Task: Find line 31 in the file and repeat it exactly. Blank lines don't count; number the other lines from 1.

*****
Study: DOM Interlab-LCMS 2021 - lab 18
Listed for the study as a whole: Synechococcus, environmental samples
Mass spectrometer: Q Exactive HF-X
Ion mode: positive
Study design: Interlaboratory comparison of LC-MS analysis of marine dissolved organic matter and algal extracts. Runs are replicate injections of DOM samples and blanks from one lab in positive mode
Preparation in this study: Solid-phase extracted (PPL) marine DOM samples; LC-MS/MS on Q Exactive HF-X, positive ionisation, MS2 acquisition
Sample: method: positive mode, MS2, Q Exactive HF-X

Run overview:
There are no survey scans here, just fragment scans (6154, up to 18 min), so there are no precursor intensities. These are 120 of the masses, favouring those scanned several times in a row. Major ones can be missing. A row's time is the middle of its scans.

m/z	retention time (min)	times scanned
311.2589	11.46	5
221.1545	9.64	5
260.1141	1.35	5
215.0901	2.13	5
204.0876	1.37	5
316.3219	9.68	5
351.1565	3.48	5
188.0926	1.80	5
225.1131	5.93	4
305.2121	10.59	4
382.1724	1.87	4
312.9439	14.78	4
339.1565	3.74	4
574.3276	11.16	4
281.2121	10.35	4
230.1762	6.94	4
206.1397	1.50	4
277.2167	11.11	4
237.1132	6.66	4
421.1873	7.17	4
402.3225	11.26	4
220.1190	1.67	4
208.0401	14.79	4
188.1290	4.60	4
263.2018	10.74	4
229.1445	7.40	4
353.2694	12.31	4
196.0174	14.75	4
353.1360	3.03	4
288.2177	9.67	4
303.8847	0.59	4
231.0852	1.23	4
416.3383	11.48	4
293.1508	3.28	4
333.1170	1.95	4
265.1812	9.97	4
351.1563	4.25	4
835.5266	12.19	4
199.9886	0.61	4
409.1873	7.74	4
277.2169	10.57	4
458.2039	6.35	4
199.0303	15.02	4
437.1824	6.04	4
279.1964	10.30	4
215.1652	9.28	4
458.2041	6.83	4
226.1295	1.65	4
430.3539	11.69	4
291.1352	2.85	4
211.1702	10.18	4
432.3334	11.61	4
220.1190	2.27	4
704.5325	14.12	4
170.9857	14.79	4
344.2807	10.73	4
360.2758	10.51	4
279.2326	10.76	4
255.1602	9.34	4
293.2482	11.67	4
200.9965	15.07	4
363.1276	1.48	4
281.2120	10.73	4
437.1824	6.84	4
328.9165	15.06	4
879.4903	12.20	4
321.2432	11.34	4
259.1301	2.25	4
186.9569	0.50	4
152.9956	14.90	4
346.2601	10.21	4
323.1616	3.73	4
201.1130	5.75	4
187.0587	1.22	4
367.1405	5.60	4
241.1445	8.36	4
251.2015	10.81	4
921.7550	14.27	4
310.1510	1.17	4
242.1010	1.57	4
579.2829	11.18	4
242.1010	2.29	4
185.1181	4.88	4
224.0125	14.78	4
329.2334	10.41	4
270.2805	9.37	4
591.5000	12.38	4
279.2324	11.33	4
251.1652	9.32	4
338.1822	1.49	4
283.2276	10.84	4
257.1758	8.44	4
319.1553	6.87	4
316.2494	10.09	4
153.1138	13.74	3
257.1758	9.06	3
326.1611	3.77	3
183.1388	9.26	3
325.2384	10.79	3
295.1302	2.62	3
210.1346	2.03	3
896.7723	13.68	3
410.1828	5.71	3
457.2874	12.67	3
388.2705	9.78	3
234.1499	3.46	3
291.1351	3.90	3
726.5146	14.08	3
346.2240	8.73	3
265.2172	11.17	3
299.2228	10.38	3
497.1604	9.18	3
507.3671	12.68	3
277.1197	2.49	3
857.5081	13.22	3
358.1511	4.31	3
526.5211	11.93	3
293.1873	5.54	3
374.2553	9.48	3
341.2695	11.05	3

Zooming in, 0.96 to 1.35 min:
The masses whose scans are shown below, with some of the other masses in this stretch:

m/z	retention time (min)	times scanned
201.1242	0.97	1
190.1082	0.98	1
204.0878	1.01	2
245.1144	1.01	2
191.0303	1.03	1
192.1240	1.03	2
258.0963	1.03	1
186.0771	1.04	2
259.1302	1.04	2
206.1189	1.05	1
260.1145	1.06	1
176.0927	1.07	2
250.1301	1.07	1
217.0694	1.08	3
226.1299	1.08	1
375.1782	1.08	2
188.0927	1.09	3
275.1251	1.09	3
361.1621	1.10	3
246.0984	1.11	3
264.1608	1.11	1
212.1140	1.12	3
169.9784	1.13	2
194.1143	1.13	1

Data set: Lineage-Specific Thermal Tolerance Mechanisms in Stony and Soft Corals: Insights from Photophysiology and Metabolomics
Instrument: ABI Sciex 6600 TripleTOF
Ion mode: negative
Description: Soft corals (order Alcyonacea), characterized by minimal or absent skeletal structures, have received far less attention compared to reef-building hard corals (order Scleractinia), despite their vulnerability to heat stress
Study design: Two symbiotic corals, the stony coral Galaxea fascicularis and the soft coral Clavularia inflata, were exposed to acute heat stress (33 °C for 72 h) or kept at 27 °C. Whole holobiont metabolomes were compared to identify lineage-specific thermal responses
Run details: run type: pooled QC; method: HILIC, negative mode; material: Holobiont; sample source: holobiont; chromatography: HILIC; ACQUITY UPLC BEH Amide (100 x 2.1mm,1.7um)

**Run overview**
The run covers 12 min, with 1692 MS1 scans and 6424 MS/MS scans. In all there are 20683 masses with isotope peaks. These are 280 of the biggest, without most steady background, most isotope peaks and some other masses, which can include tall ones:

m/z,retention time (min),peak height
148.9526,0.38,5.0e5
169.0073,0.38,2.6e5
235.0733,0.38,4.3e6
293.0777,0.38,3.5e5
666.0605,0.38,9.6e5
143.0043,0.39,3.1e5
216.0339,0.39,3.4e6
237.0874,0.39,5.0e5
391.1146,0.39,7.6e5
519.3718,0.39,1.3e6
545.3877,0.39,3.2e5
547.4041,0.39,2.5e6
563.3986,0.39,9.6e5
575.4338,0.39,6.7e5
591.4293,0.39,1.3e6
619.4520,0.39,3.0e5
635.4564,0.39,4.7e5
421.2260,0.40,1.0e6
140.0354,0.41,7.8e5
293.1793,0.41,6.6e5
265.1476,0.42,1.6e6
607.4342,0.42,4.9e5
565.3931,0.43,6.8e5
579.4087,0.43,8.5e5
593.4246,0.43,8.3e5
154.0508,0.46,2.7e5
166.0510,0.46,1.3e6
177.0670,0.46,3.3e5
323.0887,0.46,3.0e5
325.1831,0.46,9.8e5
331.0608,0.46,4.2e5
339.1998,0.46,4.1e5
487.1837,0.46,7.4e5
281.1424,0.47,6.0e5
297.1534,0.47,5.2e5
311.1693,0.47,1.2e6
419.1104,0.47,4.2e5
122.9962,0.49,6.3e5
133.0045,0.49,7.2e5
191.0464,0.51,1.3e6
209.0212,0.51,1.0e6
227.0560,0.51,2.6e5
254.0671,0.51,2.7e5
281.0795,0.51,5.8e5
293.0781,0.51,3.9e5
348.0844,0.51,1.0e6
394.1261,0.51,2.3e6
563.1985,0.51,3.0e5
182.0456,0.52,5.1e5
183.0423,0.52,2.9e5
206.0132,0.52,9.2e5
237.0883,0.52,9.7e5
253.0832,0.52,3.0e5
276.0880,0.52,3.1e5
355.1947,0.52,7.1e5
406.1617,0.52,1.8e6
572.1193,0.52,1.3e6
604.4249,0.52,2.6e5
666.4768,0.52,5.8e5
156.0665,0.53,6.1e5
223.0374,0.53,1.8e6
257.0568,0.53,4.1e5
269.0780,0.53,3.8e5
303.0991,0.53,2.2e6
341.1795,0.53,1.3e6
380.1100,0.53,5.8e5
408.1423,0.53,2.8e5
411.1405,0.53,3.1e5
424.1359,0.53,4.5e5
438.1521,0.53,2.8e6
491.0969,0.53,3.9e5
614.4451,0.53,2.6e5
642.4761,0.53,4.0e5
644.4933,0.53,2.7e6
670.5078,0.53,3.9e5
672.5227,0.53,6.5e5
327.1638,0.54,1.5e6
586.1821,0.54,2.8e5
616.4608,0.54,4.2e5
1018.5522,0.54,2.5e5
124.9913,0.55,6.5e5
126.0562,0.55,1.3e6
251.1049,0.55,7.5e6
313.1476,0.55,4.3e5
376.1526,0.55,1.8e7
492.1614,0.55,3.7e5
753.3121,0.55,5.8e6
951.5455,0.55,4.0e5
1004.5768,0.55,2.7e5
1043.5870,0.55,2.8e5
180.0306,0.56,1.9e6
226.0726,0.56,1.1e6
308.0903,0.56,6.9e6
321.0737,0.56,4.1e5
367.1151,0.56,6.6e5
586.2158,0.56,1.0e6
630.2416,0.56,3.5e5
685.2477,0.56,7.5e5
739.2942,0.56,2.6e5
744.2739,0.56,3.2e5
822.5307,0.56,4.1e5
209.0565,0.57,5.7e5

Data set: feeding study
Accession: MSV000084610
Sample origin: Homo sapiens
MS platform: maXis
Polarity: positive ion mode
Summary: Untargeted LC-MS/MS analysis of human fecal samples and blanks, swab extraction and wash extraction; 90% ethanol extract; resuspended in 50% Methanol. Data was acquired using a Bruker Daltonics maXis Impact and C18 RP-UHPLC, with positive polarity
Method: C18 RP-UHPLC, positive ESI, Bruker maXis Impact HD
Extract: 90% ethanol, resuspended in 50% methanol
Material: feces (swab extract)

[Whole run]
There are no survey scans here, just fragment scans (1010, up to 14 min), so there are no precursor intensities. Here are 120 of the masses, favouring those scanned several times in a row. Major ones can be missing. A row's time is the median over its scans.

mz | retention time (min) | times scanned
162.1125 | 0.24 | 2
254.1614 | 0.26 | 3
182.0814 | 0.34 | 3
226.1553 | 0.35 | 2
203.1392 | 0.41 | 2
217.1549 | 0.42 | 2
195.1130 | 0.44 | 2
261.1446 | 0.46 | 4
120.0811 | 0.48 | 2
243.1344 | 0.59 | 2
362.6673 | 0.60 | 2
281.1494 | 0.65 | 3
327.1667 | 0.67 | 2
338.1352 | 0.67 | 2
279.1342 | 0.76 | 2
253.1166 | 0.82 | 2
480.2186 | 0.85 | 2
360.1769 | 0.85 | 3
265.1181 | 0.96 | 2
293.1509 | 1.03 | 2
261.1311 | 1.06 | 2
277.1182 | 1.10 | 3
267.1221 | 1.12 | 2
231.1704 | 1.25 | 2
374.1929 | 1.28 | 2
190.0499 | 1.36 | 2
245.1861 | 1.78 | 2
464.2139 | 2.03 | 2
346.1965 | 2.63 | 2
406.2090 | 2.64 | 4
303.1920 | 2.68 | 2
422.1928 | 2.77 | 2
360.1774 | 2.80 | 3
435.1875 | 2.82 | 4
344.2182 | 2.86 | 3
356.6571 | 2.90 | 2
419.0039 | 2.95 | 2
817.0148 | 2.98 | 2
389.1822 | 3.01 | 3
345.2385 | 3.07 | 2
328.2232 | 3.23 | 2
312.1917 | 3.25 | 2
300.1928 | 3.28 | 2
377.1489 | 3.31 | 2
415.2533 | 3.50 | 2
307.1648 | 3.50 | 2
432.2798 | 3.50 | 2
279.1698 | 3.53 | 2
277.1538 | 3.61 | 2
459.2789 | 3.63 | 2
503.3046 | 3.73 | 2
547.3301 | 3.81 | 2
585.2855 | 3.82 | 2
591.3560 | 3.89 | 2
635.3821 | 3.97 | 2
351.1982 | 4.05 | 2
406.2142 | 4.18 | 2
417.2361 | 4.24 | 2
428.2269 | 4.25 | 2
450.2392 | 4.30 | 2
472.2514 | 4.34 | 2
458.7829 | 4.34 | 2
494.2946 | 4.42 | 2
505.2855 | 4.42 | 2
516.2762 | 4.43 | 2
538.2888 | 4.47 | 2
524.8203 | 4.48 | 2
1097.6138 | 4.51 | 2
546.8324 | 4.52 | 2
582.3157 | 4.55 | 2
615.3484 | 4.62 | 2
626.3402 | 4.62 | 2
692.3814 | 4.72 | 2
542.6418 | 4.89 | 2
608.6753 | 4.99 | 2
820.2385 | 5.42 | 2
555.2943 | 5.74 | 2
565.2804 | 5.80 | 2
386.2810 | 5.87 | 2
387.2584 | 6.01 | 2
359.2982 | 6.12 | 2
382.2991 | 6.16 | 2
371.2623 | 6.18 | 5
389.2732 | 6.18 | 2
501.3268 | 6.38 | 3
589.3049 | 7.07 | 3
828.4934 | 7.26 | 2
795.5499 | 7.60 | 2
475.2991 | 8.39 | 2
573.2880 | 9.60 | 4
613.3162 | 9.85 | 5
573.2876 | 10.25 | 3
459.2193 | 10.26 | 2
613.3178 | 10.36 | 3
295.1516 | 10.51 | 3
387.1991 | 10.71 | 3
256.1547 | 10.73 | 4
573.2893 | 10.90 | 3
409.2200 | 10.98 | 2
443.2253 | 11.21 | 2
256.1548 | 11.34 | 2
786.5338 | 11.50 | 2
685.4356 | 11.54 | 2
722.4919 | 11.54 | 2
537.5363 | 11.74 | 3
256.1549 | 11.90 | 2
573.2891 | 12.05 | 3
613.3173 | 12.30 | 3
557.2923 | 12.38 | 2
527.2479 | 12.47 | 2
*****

402.3225	11.26	4